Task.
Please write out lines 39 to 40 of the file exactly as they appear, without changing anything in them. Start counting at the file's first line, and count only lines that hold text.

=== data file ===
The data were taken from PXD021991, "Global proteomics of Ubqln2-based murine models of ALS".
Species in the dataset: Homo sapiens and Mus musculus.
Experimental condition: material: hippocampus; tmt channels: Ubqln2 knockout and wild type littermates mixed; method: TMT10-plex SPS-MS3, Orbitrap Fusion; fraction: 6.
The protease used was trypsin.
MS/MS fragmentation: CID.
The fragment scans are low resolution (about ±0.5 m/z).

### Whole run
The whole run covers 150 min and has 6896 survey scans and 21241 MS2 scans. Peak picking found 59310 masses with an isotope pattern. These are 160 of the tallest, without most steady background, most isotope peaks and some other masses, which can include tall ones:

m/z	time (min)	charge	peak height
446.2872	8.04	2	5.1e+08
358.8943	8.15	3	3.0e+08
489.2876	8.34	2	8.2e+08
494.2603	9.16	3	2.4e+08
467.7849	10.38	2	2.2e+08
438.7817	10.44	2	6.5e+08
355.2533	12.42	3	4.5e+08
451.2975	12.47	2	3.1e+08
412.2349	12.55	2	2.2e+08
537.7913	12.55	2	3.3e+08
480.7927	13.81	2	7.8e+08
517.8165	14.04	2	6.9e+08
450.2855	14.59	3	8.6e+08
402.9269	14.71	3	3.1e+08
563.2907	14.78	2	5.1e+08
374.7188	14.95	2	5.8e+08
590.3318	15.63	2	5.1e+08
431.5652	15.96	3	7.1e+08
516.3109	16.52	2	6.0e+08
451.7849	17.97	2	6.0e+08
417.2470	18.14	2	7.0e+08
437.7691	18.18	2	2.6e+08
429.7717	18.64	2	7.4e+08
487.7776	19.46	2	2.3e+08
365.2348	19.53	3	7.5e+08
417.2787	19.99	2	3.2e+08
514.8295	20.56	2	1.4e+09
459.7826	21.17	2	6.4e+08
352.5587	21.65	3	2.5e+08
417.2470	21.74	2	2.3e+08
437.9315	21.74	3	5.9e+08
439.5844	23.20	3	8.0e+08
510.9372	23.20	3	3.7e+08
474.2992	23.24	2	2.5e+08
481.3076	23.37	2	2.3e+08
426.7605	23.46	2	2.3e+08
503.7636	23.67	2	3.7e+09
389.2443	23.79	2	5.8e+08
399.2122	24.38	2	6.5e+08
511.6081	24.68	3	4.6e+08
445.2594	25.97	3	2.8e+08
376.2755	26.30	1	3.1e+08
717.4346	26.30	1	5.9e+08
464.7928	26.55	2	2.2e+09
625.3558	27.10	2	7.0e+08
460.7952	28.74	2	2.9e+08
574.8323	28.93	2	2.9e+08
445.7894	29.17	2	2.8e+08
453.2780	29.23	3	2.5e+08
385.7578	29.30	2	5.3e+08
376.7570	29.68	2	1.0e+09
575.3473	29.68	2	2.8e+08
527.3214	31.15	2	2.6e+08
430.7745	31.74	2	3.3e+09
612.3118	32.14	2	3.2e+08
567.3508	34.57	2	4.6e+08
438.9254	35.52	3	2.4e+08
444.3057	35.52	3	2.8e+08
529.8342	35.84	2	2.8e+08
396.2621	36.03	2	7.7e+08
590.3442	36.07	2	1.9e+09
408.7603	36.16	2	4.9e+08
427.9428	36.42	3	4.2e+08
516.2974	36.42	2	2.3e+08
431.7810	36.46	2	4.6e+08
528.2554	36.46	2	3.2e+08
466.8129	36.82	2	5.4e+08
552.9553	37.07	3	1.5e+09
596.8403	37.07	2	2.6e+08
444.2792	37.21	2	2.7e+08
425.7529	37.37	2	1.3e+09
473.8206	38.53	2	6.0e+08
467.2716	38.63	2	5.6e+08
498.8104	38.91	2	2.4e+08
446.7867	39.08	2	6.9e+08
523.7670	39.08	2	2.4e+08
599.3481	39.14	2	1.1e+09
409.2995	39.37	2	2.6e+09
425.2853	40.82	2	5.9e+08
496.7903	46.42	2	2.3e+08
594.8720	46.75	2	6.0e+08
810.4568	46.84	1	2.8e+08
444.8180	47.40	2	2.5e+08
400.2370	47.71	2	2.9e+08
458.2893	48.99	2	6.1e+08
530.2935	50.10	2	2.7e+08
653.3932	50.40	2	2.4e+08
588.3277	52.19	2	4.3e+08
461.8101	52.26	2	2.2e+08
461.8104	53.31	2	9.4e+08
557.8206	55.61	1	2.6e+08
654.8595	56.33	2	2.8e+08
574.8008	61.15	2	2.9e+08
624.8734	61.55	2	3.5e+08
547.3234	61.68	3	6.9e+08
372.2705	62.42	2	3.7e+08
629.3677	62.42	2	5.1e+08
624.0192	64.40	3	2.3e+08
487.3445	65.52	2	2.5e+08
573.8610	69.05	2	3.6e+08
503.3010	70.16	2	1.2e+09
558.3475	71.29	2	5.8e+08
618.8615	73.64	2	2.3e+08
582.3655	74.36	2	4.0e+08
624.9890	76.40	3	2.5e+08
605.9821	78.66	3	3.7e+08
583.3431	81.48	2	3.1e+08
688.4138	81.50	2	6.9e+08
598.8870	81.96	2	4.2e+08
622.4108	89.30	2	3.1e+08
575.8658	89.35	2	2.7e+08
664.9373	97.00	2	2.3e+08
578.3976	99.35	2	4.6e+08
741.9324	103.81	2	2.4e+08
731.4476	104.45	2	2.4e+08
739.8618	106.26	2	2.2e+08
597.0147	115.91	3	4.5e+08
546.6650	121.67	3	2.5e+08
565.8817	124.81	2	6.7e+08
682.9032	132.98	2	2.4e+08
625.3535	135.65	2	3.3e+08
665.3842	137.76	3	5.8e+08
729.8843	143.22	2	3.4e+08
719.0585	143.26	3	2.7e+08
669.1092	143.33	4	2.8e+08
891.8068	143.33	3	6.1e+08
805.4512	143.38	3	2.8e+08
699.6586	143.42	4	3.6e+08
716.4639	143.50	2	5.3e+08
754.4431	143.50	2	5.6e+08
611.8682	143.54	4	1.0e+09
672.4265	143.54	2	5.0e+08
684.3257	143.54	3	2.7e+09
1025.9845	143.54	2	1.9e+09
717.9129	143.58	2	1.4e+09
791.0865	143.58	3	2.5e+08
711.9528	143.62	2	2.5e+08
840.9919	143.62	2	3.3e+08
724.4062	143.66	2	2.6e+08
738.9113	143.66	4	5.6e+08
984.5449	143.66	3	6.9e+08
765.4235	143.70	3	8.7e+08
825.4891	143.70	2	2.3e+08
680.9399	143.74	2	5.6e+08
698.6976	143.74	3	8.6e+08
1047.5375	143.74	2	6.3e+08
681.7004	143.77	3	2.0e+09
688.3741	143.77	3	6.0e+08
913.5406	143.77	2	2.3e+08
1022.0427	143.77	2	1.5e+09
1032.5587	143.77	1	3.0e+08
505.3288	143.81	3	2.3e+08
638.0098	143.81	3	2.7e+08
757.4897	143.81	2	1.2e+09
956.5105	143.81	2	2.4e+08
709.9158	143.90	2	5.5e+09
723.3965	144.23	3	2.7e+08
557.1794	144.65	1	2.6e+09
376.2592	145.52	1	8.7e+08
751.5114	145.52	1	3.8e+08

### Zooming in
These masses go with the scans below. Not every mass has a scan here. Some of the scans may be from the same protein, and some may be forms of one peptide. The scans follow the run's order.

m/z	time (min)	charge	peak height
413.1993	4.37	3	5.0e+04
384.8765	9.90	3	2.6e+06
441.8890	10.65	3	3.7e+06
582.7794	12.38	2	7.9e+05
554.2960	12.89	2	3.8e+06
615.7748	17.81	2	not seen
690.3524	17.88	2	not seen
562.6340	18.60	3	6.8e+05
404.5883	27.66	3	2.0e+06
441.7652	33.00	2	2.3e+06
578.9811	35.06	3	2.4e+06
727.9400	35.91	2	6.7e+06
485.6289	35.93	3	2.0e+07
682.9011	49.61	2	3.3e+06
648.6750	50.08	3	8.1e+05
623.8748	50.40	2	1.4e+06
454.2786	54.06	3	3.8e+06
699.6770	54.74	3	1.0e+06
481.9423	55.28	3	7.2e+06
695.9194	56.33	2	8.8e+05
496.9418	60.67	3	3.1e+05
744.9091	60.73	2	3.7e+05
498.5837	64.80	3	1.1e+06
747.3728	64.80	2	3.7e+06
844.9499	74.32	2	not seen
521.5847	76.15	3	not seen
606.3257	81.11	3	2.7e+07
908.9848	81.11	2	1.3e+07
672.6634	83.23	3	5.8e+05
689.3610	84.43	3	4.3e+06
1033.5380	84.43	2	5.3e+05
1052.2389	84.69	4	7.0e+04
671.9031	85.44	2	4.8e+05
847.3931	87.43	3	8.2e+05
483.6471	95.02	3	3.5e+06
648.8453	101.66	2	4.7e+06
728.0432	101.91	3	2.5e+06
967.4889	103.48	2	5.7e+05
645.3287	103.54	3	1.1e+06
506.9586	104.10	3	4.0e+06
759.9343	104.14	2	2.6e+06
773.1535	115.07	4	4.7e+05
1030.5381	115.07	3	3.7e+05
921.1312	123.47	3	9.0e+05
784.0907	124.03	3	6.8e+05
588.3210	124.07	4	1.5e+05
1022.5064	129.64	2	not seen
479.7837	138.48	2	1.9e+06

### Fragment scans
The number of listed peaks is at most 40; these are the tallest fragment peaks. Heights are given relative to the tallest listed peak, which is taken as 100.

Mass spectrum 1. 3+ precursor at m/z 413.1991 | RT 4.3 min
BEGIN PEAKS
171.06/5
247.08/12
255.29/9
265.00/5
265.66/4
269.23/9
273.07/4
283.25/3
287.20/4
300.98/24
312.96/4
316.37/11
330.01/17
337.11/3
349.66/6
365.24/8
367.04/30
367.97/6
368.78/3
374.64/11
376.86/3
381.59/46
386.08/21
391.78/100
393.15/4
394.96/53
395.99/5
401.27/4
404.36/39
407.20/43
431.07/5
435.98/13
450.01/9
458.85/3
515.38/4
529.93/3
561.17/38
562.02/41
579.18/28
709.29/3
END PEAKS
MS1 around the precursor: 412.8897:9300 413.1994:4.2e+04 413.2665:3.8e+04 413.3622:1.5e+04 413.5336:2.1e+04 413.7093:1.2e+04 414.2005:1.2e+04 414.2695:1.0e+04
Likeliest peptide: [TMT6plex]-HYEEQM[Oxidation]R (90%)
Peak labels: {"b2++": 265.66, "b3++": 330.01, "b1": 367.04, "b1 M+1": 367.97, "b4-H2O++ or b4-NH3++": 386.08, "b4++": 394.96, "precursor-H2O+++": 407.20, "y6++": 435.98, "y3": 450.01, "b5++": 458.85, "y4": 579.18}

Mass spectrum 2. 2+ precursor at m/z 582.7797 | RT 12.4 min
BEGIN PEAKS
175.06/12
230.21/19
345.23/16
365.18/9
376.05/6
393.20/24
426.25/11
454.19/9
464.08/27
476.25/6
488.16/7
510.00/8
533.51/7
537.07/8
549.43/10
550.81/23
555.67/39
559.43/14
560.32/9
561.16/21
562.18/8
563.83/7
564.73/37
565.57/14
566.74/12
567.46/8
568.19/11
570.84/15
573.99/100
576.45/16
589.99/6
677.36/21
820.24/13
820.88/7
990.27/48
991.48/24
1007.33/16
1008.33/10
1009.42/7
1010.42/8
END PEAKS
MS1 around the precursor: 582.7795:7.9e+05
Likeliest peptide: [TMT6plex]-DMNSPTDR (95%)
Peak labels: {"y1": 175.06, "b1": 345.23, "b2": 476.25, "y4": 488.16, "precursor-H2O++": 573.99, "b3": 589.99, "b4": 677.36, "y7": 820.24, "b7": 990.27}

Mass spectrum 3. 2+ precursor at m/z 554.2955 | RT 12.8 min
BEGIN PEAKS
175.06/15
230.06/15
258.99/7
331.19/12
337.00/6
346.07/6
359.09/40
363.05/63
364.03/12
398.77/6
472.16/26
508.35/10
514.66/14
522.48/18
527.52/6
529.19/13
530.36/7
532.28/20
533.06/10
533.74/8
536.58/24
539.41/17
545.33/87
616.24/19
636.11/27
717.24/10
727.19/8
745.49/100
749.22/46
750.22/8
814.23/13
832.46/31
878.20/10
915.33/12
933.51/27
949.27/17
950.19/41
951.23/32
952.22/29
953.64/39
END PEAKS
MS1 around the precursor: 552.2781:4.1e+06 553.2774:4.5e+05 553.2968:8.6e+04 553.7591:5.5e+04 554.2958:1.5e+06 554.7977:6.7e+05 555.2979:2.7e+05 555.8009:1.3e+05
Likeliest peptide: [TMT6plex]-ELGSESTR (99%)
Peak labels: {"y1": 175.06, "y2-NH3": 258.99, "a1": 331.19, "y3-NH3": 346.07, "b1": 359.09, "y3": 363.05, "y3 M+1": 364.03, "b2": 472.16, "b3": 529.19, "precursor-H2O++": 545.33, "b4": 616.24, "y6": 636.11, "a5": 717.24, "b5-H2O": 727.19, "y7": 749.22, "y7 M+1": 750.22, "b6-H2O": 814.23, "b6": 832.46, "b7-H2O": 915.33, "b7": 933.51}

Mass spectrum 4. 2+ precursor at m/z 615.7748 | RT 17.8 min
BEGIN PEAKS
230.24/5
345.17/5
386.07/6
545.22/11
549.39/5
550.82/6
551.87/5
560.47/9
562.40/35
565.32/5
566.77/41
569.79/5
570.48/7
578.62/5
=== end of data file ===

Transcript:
417.2470	21.74	2	2.3e+08
437.9315	21.74	3	5.9e+08